As a side-note, it is interesting to know that the term chlorine is something of a misnomer. Chlorine, in its natural state, is a highly reactive gas that forms compounds with other products. When chlorine is added to other products, it will react virtually immediately to form compounds such as hypochlorous acid (when chlorine is added to water) and sodium hypochlorite (when chlorine is added to a sodium hydroxide solution). These compounds in turn disinfect the water. When we talk about chlorine, and even about free chlorine, these compounds are usually what we are referring to.
What about the white covering? Is that really the chlorine that resurfaces? No. It is simply the carrot drying out. Try it out for yourself. Take a fresh, normal carrot and cut it in half. Wait. The same white covering (which is officially called white blush) will appear on the cut. Baby carrots will show a lot more white blush for a very simple reason: their skin has been removed and therefore, the entire carrot dries out.
Now, what about the "practically plastic" claim? This means nothing. It doesn't even make sense here. My best guess is that the person who wrote the text, either wanted to make it sound even more terrible, or that he or she had heard a rumour about chlorine being an ingredient in plastics (PVC = polyvinyl chloride is a good example). There is absolutely no plastic in baby carrots.
What about the cancer claim? The question is a valid one, especially because we know that there are certain compounds of chlorine that do cause cancer. Does chlorine cause cancer? No. While medical science is not an exact science, and we must always be vigilant, there is at present no evidence whatsoever that chlorine causes cancer or could be a facilitator for cancer. The Department of Health and Human Services (DHHS) the International Agency for Research on Cancer (IARC), and the Environmental Protection Agency (EPA) have not classified chlorine as to its human carcinogenicity. In other words, chlorine is perfectly safe, if it is used appropriately.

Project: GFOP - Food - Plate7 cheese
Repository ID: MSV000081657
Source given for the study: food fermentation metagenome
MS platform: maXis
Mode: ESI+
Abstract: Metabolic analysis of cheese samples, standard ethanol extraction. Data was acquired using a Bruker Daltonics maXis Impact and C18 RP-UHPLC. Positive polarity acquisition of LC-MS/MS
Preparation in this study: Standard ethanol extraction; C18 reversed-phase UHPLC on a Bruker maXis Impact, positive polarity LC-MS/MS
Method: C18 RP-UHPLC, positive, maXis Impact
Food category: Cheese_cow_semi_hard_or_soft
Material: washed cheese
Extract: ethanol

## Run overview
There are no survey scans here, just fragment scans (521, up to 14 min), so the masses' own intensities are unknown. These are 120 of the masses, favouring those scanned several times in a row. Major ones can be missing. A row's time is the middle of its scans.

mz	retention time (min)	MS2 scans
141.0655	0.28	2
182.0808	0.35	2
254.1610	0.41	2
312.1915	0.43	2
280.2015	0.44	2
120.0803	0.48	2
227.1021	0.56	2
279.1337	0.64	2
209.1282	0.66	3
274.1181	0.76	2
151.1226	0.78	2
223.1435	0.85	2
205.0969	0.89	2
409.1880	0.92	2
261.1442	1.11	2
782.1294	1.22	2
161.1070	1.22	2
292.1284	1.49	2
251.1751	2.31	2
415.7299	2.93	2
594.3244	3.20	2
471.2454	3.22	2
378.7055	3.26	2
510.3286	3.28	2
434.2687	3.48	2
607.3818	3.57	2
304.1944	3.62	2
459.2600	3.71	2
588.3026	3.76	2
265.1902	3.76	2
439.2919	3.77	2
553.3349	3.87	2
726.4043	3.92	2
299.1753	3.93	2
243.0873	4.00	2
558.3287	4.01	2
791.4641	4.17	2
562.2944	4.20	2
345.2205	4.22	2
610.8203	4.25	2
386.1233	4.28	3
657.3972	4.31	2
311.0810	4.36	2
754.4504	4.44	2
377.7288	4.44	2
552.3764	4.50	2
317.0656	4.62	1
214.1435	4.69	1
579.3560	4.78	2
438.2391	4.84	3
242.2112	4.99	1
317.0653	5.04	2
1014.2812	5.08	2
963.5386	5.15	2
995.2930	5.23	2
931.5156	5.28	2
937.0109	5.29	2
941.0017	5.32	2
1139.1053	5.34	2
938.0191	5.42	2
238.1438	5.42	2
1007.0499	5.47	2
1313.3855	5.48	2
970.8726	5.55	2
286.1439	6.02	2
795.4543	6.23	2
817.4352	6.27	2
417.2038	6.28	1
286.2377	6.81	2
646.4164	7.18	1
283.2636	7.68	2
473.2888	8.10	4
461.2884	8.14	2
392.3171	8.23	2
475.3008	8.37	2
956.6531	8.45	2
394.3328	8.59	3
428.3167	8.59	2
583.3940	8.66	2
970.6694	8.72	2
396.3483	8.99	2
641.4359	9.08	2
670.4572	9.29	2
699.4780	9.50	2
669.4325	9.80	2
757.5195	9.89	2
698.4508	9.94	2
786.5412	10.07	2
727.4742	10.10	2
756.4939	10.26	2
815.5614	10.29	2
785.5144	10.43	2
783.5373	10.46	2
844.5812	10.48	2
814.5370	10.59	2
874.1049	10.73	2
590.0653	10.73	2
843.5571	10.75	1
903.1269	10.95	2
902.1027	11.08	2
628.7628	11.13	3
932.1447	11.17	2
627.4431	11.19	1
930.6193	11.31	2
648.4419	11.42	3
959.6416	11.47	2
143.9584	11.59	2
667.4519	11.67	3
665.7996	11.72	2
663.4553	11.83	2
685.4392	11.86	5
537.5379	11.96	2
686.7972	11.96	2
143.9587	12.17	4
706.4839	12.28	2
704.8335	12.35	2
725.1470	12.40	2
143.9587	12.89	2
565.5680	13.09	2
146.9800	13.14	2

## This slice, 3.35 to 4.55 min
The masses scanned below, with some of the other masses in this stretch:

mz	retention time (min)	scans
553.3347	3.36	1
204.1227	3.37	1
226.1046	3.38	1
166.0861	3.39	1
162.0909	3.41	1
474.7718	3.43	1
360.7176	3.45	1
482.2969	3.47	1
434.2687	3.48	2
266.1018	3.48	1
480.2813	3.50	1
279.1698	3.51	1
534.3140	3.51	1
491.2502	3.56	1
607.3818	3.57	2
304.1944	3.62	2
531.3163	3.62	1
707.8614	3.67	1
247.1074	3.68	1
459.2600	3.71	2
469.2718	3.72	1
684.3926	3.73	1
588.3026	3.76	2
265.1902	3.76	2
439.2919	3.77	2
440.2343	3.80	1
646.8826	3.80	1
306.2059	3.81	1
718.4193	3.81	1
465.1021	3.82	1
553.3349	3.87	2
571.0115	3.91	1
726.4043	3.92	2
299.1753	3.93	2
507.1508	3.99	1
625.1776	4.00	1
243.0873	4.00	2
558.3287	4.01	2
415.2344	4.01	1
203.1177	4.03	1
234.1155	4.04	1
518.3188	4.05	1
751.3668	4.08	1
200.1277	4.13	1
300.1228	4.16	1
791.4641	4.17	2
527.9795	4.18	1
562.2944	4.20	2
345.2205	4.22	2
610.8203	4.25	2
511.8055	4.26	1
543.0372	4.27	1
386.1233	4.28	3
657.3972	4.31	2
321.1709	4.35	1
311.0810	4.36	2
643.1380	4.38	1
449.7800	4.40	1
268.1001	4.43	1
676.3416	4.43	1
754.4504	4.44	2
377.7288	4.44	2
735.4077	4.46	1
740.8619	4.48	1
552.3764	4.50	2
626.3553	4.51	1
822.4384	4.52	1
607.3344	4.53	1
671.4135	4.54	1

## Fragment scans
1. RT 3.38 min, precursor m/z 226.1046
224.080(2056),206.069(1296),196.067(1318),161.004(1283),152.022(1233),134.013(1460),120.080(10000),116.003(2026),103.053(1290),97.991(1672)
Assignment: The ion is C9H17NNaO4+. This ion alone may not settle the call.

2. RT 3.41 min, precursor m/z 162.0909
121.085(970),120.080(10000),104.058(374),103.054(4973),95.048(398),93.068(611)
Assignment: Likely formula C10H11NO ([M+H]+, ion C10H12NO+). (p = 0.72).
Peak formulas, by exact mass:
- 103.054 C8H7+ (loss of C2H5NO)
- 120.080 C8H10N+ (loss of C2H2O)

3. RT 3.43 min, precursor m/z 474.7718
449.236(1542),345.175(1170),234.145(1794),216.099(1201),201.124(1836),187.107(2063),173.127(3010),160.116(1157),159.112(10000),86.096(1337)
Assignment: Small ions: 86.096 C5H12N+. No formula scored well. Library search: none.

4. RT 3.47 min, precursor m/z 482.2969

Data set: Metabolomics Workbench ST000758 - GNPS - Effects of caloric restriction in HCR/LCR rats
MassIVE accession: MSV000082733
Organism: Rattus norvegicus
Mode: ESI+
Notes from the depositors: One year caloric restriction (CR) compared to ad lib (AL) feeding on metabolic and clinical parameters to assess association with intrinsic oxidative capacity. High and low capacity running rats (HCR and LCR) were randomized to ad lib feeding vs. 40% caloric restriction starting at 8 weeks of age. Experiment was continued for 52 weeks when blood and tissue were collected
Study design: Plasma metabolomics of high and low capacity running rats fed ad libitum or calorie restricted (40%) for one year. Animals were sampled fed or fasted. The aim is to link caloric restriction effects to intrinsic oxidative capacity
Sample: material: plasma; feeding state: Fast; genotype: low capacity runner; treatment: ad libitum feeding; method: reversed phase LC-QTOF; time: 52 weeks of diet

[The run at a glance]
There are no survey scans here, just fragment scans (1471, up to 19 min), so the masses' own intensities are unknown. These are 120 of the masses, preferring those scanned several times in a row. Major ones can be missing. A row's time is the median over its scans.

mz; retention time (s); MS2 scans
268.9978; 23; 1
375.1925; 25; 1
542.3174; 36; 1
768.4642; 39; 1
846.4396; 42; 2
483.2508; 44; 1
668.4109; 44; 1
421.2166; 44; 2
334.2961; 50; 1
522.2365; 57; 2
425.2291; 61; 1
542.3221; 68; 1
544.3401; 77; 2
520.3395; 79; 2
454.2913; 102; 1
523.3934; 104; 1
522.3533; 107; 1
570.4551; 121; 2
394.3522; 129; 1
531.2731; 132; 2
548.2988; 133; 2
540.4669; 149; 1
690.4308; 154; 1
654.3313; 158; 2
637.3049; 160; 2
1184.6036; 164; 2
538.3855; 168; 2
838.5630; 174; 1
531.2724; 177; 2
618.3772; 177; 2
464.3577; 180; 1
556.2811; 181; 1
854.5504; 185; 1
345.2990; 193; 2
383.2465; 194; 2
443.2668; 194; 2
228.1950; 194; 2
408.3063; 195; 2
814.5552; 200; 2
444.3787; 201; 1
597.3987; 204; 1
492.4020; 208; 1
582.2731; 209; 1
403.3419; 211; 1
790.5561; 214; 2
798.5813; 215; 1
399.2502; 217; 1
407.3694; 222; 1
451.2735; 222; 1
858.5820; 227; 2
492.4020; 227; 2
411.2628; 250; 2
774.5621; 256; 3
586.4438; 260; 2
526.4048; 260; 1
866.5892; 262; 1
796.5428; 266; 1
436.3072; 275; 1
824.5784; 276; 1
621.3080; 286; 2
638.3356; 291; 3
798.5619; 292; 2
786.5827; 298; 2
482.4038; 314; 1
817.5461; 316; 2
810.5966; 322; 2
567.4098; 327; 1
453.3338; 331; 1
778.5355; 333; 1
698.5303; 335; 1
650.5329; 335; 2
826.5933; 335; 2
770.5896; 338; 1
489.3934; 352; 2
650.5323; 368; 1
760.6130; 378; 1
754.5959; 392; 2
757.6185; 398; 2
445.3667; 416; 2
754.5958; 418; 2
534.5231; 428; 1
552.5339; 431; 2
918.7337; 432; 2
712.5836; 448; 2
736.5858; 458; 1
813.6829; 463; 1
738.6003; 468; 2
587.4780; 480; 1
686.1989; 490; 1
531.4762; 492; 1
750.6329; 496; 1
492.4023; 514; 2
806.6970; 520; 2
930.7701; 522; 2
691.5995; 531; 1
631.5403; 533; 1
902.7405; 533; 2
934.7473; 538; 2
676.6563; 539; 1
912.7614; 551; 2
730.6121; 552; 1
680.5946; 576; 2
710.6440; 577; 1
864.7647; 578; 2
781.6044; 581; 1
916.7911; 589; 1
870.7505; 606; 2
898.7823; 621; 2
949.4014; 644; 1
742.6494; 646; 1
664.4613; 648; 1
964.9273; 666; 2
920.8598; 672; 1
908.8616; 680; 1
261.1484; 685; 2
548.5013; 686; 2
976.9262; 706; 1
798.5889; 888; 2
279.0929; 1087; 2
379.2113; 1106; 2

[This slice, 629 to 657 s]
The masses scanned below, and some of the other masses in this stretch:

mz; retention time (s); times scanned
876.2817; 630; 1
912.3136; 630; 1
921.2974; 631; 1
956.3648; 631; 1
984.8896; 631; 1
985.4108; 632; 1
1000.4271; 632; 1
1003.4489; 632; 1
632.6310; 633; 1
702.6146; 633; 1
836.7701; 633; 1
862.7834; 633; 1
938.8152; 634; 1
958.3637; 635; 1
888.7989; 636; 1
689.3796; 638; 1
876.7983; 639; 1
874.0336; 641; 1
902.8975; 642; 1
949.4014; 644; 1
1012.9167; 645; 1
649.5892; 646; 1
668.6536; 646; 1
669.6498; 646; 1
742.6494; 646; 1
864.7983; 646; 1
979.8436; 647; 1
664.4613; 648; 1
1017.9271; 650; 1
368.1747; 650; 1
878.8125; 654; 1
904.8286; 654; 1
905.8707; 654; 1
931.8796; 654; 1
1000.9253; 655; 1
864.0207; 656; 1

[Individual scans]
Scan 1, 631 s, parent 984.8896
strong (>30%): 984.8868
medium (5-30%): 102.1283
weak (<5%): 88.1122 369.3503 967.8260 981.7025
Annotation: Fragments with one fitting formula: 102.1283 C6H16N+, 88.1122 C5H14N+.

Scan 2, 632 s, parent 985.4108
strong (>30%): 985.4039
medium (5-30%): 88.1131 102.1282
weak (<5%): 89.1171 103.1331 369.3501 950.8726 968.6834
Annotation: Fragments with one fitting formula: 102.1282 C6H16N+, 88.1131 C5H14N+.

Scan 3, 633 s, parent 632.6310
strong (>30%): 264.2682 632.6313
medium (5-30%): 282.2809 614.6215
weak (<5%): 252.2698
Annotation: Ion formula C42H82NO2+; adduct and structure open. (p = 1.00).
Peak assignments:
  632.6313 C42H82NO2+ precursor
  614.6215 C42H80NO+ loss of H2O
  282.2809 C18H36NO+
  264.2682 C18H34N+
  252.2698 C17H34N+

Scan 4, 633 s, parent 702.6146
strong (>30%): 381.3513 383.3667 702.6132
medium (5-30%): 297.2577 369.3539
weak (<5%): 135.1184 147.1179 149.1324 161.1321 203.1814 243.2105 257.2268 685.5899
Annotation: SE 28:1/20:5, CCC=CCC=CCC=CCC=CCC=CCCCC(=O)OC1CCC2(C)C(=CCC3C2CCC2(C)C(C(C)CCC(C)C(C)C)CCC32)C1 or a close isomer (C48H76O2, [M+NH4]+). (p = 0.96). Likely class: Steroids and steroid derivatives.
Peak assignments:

The author asks to send her/his "information" to as many people as possible in the hopes of informing them where these carrots come from and how they are processed. Please don't. We all receive more junk mail and spam than we need, and we are already bombarded with more quackery and pseudoscience than we can handle. Do your friends and contacts a favour, and let them out of it!
In short, there is nothing wrong with baby carrots. They are a food that humans have enjoyed for centuries, probably millennia, chock-full of goodness that we need to keep our bodies functioning.
Canadian Food Inspection Agency. Code of Practice for Minimally Processed Ready-to-Eat Vegetables. (15 November 2005)
Canadian Food Inspection Agency. Guidelines for the Use of Food Additives and/or Processing Aids Intended for Fresh Fruits and Vegetables (27 May 2007)
Canadian Food Inspection Agency. Fresh Fruit and Vegetable Chemical Residue Sampling Program (23 July 2008)
Canadian Food Inspection Agency. Compliance list for Chemical Residue 12-2008. (3 September 2008)
Canadian Food Inspection Agency. Fresh Fruit and Vegetable Sampling for Laboratory Testing. (11 December 2001)
Canadian Food Inspection Agency. Traceback Investigation Guidelines For Fresh Fruits and Vegetables. (27 July 2005)
Canadian Food Inspection Agency. General Packaging and Labelling Requirements for Fresh Fruit and Vegetables. (April 2006)
Canadian Food Inspection Agency. Vegetable Inspection Manual for Carrots. (15 September 2008)
Canadian Food Inspection Agency. Canadian Import, Export and Interprovincial Requirements for Fresh Fruits and Vegetables. (21 December 2007)
USDA. Factors Affecting Carrot Consumption in the United States. (2007)
ATSDR. ToxFAQs™ for Chlorine. (September 2007)
For fun:
Carrot Museum
What if I Choke on a Carrot and Die?